Begin with an awareness that came to you in the silence.
Or imagine yourself in your special place in nature. Or
remember a time when you experienced a moment of grace
Allow yourself to simply write. Suspend judgment
about whether you're doing it right. If you come to a
natural pause in your writing, go back and reread what
you've already written. Your writing will often
When you are writing from your spiritual center, it
feels effortless. Words flow freely. Storytelling
becomes natural and fluid. You may feel as if you are in
an altered state of consciousness, where time is elastic
and acuity is sharpened. You may feel expansive and
connected to the unity of all things. There is often a
sense of gratitude, peace of mind and clarity. You are
riding the inky wave.
© 2000 Kathleen Adams. All rights reserved.
Kathleen Adams LPC, RPT is a
Registered Poetry/Journal Therapist and Director of The
Center for Journal Therapy in Lakewood, Colorado. She is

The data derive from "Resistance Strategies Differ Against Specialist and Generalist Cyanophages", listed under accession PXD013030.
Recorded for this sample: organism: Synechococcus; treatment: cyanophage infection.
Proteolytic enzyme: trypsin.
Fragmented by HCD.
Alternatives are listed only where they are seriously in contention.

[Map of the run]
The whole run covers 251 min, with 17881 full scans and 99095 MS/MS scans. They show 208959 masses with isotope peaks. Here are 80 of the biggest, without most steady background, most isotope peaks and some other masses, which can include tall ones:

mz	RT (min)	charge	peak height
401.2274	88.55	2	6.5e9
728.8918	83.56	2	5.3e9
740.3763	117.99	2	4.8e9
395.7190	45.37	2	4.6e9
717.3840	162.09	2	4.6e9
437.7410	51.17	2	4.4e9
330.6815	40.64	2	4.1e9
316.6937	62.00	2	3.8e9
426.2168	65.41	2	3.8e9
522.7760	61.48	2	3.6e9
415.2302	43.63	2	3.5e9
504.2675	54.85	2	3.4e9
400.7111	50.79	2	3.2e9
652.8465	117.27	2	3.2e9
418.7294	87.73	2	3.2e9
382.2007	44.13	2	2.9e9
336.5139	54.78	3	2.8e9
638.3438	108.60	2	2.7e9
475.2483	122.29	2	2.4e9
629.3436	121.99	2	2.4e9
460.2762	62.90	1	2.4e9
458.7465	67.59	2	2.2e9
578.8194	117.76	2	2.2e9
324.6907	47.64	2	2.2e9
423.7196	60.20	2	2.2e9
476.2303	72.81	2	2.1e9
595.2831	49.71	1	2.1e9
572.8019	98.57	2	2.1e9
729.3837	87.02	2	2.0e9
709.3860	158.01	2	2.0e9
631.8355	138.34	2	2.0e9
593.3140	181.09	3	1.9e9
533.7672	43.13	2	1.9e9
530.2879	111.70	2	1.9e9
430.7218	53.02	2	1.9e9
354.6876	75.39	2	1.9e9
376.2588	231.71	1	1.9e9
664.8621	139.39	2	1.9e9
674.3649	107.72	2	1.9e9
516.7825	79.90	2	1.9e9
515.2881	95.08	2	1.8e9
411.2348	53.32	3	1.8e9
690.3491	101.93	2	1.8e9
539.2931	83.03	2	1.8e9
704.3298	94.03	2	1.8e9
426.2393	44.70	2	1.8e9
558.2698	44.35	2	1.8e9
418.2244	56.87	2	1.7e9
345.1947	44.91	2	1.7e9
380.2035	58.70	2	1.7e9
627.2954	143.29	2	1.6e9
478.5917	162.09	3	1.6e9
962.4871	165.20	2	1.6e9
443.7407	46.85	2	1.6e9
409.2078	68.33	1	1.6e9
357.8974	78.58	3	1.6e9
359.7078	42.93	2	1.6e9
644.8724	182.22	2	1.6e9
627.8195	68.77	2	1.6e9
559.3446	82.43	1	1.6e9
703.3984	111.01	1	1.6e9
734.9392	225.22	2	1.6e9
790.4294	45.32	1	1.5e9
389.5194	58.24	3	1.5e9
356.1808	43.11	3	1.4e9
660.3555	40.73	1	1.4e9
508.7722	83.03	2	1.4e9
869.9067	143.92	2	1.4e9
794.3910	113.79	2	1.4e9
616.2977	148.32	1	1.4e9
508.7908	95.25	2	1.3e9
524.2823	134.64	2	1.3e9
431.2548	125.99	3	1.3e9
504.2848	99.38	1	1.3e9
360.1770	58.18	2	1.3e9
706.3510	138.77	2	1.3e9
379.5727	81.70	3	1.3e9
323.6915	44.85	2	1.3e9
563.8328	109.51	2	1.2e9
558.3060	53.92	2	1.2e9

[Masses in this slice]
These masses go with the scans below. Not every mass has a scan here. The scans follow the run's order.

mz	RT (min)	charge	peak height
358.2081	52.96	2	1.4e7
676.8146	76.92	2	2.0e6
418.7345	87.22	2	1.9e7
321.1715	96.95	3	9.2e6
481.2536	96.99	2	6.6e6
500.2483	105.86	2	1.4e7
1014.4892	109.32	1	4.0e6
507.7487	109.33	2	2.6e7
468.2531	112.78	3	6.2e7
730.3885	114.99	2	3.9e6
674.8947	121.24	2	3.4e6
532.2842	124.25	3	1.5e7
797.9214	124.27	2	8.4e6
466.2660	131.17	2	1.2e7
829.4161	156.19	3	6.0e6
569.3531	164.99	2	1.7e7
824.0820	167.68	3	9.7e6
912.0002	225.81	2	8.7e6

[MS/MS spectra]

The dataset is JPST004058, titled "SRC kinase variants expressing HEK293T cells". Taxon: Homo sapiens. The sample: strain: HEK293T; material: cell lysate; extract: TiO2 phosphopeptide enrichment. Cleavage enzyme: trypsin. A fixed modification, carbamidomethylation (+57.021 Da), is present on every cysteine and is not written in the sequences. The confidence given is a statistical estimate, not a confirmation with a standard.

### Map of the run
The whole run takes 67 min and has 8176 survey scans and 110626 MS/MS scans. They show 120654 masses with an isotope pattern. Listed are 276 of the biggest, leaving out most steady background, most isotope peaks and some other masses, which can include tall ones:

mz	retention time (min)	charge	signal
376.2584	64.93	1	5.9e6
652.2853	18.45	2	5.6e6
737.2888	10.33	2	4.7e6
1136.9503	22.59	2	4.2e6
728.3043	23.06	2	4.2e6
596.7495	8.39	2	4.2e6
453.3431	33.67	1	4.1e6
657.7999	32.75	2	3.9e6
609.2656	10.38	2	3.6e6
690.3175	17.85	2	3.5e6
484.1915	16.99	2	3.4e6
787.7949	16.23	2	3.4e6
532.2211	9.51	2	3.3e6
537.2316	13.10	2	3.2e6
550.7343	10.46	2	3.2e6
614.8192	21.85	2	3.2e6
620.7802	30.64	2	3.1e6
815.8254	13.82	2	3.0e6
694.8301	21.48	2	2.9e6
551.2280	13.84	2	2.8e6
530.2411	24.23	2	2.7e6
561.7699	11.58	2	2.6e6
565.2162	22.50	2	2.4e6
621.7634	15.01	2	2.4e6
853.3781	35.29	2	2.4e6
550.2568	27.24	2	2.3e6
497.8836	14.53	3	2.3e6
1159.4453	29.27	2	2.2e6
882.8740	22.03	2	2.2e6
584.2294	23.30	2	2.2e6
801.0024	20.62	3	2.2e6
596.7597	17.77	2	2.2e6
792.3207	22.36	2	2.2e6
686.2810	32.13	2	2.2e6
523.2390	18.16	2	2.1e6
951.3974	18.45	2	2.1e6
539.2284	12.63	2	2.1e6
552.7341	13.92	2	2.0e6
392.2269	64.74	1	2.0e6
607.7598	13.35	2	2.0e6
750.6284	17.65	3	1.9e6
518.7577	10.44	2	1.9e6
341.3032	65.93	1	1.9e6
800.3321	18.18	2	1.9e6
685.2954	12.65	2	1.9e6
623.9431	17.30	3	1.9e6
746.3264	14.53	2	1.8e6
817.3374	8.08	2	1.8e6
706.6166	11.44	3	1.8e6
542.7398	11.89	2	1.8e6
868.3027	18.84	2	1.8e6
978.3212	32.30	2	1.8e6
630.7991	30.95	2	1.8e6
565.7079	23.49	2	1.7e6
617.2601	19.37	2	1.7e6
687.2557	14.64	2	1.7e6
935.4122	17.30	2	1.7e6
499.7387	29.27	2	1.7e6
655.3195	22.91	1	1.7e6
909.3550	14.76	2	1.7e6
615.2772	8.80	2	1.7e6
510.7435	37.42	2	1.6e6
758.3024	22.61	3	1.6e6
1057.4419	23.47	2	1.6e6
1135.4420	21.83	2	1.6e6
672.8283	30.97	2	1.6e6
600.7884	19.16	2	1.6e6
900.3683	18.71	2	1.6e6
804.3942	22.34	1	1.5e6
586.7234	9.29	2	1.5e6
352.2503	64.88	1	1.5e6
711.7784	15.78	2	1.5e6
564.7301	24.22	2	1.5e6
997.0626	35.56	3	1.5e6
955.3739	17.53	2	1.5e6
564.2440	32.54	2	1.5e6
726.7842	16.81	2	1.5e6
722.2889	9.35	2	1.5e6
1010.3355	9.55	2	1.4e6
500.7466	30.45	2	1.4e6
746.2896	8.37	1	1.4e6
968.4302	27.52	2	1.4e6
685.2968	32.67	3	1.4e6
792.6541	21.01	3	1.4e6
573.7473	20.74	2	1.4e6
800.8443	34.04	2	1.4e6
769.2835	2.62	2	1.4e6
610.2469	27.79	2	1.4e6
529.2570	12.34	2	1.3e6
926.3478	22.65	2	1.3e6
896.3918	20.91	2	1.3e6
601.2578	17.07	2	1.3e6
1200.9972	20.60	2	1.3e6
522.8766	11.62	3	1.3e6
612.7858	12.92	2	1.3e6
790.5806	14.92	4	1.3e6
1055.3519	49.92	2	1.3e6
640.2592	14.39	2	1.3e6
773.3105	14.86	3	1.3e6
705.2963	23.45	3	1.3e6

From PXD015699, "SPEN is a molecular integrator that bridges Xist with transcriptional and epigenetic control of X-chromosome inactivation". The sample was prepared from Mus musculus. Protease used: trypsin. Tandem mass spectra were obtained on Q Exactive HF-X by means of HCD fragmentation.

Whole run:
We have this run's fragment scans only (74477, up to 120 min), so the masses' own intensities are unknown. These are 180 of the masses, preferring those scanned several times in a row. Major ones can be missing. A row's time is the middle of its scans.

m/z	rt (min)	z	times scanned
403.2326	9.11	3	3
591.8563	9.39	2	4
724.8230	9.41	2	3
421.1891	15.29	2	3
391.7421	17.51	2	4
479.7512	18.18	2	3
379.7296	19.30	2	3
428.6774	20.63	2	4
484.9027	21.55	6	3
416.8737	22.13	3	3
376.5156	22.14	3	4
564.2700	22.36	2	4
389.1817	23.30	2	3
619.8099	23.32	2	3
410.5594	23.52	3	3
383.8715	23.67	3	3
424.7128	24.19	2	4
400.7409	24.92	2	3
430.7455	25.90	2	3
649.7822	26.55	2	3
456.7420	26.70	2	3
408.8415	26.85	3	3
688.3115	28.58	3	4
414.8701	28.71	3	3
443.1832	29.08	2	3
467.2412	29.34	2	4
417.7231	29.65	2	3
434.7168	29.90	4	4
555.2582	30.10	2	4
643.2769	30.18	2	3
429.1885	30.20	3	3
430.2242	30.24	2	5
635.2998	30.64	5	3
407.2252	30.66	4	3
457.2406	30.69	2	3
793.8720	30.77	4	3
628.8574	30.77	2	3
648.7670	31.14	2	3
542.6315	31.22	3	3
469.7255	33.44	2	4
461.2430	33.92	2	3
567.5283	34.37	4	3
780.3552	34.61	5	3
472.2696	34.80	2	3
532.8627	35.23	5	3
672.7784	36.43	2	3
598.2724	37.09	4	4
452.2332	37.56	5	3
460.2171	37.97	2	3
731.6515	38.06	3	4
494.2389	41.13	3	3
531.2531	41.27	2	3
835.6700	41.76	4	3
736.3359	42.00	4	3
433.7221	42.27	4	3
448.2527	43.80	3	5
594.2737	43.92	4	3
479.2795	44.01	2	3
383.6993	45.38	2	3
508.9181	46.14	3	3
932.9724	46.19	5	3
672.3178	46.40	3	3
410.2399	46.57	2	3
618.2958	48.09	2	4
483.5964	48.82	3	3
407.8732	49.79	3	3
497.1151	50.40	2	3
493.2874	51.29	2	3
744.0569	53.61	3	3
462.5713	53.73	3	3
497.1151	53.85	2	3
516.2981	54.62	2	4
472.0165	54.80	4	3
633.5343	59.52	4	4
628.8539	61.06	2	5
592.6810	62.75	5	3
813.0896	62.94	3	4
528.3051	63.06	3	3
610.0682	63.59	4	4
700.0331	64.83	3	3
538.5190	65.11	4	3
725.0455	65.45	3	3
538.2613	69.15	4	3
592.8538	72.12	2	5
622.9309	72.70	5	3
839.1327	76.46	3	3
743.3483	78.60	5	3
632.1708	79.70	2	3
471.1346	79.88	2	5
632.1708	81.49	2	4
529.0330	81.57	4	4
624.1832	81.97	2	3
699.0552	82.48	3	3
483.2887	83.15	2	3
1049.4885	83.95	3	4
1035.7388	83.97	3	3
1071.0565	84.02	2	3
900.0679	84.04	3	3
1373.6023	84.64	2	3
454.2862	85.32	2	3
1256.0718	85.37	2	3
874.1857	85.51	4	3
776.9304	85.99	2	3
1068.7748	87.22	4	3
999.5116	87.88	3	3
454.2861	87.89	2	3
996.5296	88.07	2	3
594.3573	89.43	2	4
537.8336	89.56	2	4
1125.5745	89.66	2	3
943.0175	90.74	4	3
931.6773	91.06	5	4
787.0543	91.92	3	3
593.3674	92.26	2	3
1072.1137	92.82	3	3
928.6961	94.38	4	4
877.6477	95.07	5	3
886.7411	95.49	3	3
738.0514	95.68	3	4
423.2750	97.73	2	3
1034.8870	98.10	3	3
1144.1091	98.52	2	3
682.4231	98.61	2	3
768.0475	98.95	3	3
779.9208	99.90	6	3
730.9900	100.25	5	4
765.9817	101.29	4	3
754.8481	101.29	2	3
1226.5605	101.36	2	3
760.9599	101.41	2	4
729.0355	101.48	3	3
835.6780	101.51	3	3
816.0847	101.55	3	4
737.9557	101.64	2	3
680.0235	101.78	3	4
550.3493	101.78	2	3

one of the leading voices on the power of writing to
heal and is the author of four books, including Journal
to the Self and The Write Way to Wellness.
Her upcoming seminars include the annual 5-day women’s
writing retreat in Colorado July 8-13, and a one-day
Journal to the Self workshop in Denver in late July. She
would love your feedback on this column; please e-mail firstname.lastname@example.org
or stop by her website, www.journaltherapy.com.
Kathleen's Past "Scribing the Soul" Columns:
2000 "The Good News"
2000 "Soul Food: Exploring Affirmations in
2000 "Diary of a Headache"
2000 "Making Up the Truth"
2000 "Pockets of Joy"
2000 "Five Ways to Scribe Your Intuition"
Kathleen's Feature Article on Dream Journals:
in the Dark: Cracking the Soul's Code Through Dream